Cop Blockers Brian David Sumner and Nasty Nathanial Thomas Talk Of Being Followed And Harassed By California Correctional Officers
This post was submitted via our Submit Page by Nasty Nathanial Thomas
August 28, 2016
California Department Of Corrections And Rehabilitation
21633 Avenue 24, Chowchilla, CA 93610. Phone: (559) 665-6100. Warden: Raythel Fisher
Howdy folks. Last August Brian Sumner and I went out to Chowchilla, California, which is about forty minutes north of Fresno, to do a First Amendment Audit Check of a state prison there. As explained in my previous submission, the purpose of this audit was to see if the officials at the prison would respect and honor our right to film in public, a right which is protected by the First Amendment of the United States Constitution.
As a videographer I take the First Amendment very seriously as it protects my right to film anything that is in view of the public. Or at least it is supposed to. The problem is that there are many people, including those in law enforcement, whom don’t honor the First Amendment and will attempt to use intimidation as a means of preventing us from exercising our right to film and photograph in public. This was the case at Valley State Prison in Chowchilla, California.
I have been Cop Blocking now for more than a year now. But my realization of the importance of the First Amendment really didn’t start to sink in until I joined the cast of a television show. This was during the time that I was still living in Hawaii and I remember how it seemed that whenever me and the production crew would go out to film scenes for the show we would so often get hassled about where and what we were filming. It times it would get pretty intense. I remember once a woman threatened to let her angry pit bulls tear me apart. Please don’t ask me what the name of the show was. It was so stupid that I don’t want my reputation as a Cop Blocker to be damaged because of it.
Ok let me fast forward in time and move across the Pacific Ocean to California. I learned a lot about the importance of the First Amendment from my good friend, and fellow Cop Blocker, Brian Sumner. Prior to meeting Brian I had no idea that private citizens could film the police. This shows how ignorant I was during this time. But once I started accompanying Brian on Cop Blocking excursions during my trips out to Fresno I learned of our right to film police activity and what an important right this is. I would later come to learn more about First Amendment Audits from the California Guardian.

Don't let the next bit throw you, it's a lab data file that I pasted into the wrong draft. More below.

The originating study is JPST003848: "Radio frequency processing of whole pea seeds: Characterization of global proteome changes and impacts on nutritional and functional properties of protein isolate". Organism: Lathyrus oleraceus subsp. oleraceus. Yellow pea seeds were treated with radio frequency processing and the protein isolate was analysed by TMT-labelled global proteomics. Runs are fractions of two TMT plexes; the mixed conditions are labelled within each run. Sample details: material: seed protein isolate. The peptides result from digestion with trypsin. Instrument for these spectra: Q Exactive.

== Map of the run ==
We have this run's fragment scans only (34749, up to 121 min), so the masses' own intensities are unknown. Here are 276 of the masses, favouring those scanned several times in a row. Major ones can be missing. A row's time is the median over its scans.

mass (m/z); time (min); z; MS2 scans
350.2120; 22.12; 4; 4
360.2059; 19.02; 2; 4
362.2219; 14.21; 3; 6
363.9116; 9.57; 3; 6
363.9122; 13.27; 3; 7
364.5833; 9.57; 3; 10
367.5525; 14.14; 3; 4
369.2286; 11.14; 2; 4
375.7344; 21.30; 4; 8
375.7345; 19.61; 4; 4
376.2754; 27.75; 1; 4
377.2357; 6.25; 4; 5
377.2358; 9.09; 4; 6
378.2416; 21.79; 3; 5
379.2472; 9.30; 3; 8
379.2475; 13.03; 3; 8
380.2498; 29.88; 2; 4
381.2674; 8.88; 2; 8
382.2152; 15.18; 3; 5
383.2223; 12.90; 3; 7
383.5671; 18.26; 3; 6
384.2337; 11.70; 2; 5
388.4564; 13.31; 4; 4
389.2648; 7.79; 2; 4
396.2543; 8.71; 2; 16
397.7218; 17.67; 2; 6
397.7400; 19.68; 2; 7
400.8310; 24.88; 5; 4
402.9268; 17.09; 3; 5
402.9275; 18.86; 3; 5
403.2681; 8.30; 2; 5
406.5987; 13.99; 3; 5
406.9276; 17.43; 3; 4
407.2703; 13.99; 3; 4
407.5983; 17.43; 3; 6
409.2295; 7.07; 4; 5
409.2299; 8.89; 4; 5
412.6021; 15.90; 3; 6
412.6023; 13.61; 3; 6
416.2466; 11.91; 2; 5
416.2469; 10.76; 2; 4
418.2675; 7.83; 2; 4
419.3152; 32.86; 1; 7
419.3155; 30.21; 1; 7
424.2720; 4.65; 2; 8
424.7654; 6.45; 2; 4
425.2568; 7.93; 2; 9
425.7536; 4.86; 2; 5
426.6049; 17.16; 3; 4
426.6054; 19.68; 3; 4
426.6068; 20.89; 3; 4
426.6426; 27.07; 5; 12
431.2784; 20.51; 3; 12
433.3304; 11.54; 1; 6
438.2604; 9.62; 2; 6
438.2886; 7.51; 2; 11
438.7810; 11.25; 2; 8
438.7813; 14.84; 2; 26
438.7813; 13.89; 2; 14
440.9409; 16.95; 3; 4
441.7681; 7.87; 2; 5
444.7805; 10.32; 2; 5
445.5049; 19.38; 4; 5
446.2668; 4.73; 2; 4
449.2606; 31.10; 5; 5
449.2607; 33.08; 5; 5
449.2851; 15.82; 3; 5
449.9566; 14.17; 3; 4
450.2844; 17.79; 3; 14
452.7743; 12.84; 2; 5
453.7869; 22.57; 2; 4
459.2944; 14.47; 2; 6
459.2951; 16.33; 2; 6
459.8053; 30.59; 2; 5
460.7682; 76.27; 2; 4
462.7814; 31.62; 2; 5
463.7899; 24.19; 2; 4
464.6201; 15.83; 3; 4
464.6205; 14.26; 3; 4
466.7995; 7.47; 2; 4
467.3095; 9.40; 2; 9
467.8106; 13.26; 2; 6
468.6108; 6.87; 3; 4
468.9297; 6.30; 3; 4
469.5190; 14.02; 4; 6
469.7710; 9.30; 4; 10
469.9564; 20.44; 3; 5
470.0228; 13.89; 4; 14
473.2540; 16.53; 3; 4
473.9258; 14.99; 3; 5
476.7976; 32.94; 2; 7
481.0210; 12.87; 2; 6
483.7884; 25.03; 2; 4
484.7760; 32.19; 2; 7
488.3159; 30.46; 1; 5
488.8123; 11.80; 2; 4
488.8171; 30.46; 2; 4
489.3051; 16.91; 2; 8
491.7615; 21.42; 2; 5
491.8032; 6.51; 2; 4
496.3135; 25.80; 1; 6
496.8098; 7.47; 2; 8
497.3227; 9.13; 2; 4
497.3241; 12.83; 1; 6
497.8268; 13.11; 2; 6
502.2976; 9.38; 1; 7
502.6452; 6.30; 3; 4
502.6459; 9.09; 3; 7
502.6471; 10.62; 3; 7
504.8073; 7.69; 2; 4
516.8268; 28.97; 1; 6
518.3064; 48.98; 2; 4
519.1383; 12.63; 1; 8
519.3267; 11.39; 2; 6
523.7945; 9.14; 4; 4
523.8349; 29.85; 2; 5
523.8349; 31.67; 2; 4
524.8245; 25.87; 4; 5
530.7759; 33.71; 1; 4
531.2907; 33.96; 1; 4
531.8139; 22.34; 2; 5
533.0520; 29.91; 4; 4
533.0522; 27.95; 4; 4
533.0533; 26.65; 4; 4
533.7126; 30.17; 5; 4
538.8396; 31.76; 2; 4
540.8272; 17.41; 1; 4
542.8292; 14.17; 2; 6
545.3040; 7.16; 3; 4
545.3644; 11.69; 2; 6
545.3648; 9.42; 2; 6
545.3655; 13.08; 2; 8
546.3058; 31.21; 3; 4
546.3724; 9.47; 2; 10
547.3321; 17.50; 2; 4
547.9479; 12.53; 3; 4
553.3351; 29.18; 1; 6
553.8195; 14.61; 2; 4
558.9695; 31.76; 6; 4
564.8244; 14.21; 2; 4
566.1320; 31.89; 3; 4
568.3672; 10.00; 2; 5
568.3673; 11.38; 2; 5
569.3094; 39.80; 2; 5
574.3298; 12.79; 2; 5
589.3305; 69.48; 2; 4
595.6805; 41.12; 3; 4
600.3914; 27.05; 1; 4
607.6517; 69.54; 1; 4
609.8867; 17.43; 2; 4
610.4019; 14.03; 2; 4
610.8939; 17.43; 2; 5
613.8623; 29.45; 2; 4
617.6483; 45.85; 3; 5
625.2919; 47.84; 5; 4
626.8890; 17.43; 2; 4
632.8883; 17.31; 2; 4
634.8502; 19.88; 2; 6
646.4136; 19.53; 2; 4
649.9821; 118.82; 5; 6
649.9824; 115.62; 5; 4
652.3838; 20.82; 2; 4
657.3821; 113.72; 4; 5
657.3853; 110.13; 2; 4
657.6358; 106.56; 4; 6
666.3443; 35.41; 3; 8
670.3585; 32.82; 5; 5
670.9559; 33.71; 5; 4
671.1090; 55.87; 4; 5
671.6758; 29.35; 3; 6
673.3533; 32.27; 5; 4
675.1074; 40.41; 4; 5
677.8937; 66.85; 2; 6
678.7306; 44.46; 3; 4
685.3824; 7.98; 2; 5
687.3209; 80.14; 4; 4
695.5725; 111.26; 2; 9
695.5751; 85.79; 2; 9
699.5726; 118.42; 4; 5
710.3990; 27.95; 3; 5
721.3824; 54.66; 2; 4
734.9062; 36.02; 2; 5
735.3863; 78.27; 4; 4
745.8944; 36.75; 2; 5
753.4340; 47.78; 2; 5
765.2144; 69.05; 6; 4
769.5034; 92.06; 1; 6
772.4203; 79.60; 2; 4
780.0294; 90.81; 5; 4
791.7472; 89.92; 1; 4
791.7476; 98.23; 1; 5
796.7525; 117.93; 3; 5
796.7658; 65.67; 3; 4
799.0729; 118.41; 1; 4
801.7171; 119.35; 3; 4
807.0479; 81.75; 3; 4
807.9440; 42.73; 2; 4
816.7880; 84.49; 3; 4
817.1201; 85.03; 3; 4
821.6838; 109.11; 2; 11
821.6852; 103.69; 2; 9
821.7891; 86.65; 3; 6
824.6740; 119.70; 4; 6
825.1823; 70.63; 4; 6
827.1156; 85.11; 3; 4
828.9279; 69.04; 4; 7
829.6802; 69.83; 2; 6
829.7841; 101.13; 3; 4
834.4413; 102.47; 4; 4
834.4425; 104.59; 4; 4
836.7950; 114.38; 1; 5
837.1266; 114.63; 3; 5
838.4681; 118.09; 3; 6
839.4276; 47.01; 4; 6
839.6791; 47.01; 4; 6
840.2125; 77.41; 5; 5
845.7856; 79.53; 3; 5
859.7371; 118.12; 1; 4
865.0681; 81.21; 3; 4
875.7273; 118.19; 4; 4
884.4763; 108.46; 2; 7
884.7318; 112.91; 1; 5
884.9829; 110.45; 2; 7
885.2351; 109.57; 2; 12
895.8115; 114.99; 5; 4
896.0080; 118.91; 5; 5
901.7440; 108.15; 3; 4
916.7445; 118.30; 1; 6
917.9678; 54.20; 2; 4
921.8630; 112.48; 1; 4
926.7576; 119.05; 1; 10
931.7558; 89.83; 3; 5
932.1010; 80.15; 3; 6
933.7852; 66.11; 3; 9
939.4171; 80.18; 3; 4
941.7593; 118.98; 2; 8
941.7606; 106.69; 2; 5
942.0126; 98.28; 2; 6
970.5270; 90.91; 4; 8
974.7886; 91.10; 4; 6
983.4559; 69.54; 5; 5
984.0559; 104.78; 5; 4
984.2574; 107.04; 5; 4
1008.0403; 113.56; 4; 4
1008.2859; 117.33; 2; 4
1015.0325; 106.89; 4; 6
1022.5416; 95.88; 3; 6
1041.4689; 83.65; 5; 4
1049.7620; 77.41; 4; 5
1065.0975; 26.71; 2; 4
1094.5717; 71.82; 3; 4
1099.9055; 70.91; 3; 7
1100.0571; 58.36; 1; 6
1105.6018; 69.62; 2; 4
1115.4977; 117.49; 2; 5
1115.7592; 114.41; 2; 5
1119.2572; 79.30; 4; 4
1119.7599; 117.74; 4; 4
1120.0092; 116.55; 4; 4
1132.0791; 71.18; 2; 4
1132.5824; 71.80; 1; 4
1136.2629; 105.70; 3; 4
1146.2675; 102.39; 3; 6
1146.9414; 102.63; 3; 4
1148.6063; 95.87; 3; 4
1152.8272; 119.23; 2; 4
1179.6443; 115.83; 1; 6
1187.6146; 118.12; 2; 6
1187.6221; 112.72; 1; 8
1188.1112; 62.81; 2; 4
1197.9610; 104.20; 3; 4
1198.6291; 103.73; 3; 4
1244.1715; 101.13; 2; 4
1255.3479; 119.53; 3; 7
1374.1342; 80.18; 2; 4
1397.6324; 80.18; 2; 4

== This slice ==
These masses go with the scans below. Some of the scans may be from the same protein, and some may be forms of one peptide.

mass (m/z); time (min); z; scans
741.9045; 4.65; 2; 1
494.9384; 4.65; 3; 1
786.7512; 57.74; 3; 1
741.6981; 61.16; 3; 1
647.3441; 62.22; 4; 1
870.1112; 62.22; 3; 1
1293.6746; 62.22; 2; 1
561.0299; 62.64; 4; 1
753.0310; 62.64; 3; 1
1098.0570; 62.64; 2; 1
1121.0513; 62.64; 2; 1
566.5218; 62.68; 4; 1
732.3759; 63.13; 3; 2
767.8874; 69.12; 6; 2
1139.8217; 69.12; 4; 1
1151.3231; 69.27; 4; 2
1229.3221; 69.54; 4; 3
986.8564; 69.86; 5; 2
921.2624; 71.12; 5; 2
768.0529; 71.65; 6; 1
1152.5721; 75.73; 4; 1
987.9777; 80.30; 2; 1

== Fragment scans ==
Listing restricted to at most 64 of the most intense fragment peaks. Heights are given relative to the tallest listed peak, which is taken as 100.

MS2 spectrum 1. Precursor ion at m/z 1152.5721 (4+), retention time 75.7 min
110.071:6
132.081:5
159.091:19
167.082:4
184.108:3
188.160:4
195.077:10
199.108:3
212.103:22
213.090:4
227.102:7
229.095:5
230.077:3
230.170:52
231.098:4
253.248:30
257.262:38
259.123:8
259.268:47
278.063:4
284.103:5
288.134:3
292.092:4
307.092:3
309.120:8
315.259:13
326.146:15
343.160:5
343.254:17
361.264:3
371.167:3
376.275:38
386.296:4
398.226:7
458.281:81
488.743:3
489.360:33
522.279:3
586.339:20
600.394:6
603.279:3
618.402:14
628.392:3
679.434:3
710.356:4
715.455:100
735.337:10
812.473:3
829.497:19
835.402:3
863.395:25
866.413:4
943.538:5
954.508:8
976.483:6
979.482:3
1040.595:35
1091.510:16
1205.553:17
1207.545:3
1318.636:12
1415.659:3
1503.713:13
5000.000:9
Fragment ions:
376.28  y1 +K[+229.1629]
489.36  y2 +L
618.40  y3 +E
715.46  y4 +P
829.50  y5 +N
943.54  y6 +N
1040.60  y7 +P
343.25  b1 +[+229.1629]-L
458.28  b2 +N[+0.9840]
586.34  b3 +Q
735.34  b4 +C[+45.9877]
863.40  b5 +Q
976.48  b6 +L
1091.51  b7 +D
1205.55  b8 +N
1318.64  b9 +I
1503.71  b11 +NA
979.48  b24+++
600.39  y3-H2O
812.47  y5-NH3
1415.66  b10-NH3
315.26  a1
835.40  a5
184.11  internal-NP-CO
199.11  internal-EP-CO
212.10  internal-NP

Now lets go back to Valley State Prison in Chowchilla. If you watch the original video, 1st Amendment Audit, Valley State Prison, you will see that Brian and I’s presence at the prison was pretty peaceful until we maid our way down to the front gate. That is where we encountered prison staff who accused us of violating “Prison Law”. What I find really interesting about this is that this correctional officer threatened to call the local police on us if we didn’t stop filming the prison. However, when Brian responded that if he felt that we were actually breaking the law then to go right ahead and call law enforcement, this correctional officer actually admitted that were not breaking the law. He clearly states this in the video. So with that being the case, why would he feel the need to call enforcement on us?
Finally this ignoramus gave up and drove back inside the prison. But his departure was followed by the arrival of another ignoramus who also threatened to call law enforcement on us if we didn’t stop filming the prison. Only this guy took a different approach. Instead of accusing us of violating “Prison Law”, he explained how it was not safe for us to be where we were because there were “inmates out”. Huh? Yes that is what he said followed by his continually repeating that we needed to leave. So let me get this straight. It is nearly midnight and this correctional officer is telling us that there are inmates out and about. Why would the prison let inmates roam around freely in the middle of the night? The answer is simple. There were no inmates out. It is just that this ignoramus couldn’t think of a logical reason for us not to be where we were. When his threats of calling law enforcement didn’t work he instead resorted to spouting out some nonsense in an attempt to get us to leave. When that didn’t work he resorted to something else entirely.